I can remember Grandma looking at me with her hard, inscrutable face and complimenting me: “You have nice curly hair. You got that from me.” She said it without smiling, a hint of a grin sparking from her deep-set, Croatian eyes. They were the same color as my eyes, I noticed again. I recognized the color of our eyes when she came to stay with my mom after my dad died.

I know some of this side of the family history from my mother, but also know some from my great Uncle John, who is one of my late grandma’s brothers. I recently spoke with John and I quizzed him about his parents.

My great-grandfather, Franjo, came to America 97 years ago after being recruited for mining work while he and his family were living in Zagreb. Franjo worked in the iron-ore mines for nearly five years before he could afford to bring his wife and young daughter to America.

Uncle John said Franjo and my great-grandmother Lucia both were short. It occurred to me that I was descended in part from a line of dark-skinned, short people from a strange land who spoke a foreign tongue. They had what some considered odd-looking eyes that were distinctly different from those of the “white” (read Anglo-Saxon) people who already lived here in America.

I thought of how fast things change. Within a century, dark-skinned foreigners have become completely absorbed into the larger culture, and many of them have become prosperous. One hundred years ago, the Croatians were the Mexicans of their day, I said to Uncle John, and he agreed.

In the mining town in which John grew up, the Croatians and Italians lived in one part of town, and the English, Irish and Poles lived in another part of town. The geographic lines between northern and southern Europeans were as cleanly drawn as meridian lines on a map. People knew where they lived—in company-owned houses.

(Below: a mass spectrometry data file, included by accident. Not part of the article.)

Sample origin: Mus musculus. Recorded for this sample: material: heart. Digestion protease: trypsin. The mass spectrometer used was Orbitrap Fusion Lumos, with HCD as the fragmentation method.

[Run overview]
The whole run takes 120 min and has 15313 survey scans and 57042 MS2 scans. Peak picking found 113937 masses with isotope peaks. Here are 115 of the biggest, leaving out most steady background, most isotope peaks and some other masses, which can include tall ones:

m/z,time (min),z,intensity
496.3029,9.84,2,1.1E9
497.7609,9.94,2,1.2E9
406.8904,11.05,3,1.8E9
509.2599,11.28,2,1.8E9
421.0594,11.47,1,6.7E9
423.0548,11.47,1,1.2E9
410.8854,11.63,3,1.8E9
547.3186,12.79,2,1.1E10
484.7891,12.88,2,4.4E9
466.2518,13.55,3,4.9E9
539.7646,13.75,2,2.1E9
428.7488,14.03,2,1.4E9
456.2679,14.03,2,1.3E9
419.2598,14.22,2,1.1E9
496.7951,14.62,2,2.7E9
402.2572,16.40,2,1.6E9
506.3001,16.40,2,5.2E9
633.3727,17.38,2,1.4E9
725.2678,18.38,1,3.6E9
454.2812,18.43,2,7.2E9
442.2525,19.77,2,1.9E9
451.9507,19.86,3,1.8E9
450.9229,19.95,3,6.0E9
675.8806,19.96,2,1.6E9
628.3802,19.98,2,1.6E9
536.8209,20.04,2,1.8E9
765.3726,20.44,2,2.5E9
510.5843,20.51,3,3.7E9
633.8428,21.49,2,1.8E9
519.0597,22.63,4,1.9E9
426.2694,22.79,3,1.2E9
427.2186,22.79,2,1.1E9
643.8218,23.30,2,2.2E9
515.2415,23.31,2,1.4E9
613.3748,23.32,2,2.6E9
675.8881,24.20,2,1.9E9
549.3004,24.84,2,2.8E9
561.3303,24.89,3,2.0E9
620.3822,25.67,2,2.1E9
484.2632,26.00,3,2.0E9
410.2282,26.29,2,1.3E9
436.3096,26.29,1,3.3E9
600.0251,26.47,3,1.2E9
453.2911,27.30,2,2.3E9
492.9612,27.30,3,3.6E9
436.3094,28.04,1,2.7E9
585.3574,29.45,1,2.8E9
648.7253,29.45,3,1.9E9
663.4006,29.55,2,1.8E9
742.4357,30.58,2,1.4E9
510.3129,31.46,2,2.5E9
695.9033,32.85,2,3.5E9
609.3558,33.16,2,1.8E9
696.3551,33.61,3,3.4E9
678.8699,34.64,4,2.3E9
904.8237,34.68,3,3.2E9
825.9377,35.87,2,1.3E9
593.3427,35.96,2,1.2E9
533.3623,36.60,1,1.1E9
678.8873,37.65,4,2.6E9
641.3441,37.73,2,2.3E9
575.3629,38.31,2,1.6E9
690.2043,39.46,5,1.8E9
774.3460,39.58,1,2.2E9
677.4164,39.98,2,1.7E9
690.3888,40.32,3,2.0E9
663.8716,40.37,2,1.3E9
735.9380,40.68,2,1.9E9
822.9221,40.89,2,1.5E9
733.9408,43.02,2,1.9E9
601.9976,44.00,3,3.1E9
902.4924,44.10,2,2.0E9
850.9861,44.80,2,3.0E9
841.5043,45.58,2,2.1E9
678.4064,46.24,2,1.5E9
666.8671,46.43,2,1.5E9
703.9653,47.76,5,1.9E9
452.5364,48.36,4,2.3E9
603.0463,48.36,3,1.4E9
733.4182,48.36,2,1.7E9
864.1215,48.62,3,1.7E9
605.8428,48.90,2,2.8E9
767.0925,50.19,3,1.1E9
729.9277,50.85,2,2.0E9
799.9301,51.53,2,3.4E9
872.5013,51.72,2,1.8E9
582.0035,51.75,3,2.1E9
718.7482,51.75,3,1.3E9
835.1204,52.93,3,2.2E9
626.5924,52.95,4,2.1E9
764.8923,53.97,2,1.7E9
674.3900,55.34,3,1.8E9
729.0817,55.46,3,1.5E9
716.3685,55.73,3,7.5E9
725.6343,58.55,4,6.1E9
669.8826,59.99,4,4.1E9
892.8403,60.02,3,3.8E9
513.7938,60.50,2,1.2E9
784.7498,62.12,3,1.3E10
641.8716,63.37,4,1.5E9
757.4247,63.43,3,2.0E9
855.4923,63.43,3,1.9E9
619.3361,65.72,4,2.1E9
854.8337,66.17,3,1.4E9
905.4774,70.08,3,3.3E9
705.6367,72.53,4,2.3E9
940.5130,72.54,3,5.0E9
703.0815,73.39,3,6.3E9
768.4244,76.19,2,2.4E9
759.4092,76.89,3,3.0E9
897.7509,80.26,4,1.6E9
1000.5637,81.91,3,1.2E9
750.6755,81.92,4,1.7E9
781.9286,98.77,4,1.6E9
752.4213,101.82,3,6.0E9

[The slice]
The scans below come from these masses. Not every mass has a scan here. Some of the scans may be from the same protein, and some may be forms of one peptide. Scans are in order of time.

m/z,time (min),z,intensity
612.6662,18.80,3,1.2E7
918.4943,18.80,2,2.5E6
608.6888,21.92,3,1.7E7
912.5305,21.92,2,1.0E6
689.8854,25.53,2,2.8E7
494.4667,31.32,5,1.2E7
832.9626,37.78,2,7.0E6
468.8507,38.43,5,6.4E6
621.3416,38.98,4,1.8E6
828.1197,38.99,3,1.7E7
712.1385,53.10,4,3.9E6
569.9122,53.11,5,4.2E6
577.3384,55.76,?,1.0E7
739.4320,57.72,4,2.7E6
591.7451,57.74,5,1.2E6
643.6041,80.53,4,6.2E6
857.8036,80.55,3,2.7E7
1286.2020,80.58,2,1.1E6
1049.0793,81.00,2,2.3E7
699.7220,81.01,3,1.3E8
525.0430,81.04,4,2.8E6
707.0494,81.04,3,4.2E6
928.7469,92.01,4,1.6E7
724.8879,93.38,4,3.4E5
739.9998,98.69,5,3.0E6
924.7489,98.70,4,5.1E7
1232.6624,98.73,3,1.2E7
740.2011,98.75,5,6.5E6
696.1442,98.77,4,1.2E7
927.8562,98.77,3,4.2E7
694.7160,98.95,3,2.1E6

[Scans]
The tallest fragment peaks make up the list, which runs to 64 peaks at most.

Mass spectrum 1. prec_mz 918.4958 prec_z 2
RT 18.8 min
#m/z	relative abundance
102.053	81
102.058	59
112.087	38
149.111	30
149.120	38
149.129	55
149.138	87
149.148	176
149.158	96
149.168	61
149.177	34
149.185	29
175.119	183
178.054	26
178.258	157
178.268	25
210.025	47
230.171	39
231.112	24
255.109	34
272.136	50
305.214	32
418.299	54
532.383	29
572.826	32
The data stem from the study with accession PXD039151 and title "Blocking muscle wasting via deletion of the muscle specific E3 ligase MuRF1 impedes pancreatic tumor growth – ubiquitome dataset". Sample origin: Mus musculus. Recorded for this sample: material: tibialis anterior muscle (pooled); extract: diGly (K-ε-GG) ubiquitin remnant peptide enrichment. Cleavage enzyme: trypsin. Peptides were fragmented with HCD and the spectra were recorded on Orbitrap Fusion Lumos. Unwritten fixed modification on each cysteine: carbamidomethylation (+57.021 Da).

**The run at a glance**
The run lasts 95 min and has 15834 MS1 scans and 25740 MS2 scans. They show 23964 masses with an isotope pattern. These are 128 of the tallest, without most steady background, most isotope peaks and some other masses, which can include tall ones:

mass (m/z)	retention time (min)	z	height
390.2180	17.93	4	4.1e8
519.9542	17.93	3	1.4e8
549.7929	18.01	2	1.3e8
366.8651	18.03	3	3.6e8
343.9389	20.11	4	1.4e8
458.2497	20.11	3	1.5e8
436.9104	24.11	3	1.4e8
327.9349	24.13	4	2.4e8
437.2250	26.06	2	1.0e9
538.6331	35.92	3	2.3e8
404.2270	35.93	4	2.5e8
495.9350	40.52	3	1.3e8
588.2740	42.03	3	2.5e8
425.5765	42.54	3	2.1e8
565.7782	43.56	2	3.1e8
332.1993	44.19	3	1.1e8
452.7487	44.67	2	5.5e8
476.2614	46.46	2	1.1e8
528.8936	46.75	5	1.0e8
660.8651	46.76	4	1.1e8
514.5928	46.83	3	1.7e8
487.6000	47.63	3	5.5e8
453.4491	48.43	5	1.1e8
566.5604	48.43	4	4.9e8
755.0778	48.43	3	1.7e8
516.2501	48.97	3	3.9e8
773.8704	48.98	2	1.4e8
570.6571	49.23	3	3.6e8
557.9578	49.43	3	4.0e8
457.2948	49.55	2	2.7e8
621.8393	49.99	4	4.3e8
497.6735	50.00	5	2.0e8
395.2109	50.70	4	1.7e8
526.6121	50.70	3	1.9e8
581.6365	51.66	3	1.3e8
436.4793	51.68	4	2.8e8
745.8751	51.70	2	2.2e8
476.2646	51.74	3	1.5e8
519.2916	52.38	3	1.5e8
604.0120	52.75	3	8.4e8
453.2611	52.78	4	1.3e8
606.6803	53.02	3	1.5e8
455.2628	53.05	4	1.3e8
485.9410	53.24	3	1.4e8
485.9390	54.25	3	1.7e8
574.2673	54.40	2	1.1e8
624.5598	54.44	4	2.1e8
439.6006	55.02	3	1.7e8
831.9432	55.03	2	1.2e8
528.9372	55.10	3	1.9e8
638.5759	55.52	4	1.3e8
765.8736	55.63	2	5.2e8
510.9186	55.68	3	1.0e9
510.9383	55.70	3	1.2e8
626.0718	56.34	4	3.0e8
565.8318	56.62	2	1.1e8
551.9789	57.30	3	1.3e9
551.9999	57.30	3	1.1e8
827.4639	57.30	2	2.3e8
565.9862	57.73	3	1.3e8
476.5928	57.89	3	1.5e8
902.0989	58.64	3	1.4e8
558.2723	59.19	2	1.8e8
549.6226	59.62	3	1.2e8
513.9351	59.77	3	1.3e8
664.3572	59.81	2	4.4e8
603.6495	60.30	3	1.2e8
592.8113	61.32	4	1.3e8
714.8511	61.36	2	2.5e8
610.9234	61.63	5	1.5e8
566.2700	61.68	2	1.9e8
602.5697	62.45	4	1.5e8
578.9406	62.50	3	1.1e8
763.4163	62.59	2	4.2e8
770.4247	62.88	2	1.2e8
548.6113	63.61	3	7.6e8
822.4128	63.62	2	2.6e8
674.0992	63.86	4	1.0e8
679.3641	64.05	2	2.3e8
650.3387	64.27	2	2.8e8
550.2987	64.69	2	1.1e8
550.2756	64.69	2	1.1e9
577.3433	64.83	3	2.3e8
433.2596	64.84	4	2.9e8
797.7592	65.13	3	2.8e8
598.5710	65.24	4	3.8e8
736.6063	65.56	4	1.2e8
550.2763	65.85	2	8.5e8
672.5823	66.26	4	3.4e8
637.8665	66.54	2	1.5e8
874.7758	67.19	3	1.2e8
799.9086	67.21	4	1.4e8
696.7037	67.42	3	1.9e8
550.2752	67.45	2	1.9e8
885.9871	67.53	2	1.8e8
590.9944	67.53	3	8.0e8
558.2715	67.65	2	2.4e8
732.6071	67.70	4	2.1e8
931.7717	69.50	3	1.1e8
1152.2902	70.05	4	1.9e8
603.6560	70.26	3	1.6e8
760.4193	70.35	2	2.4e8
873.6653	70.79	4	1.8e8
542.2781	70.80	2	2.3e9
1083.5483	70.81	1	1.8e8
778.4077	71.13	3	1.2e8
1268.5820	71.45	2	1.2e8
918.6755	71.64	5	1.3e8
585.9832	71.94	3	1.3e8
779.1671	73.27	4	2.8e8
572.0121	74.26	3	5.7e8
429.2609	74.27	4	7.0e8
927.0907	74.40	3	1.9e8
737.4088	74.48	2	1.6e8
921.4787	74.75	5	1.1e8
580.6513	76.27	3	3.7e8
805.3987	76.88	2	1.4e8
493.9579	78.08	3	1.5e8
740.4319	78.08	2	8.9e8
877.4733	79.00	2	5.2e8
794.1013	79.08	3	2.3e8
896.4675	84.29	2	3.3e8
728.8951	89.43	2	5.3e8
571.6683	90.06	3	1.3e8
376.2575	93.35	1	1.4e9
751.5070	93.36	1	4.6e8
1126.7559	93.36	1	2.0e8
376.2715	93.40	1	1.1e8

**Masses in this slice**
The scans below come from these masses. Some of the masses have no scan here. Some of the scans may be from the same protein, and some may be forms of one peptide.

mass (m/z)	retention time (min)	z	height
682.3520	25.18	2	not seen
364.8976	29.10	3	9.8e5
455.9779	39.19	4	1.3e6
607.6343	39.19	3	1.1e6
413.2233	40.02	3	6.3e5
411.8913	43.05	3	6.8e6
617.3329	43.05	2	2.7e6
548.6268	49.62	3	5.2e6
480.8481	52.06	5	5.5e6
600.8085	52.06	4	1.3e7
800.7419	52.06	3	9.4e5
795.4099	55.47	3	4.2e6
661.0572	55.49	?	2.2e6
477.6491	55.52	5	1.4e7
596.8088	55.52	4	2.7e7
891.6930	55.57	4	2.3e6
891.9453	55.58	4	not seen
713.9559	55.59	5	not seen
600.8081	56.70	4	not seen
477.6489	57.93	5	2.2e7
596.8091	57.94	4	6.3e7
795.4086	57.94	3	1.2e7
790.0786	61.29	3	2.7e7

I considered the hard life my great-grandfather lived—he helped to dig twenty-one miners out of the mine after they were killed in an explosion, and he buried one of his own children in a different tragedy, to name two of the losses he endured. Thinking about his life, I felt a tremor of empathy for the illegal immigrants that are streaming in through America’s southern border. Then I thought of the poor people throughout the world who wish they could come to the United States. I thought of the Croatians and other people from the Balkans who want a chance to live in America.

* * *

Seemingly oblivious to everything but itself, the 15-foot-tall Dogwood tree that Karen gave me is blooming right now. It’s the first time the tree has flowered since I transplanted it into my front yard a few years ago, when it was just an 8-foot-tall sapling. The flowers now are white, after blossoming from green to yellow.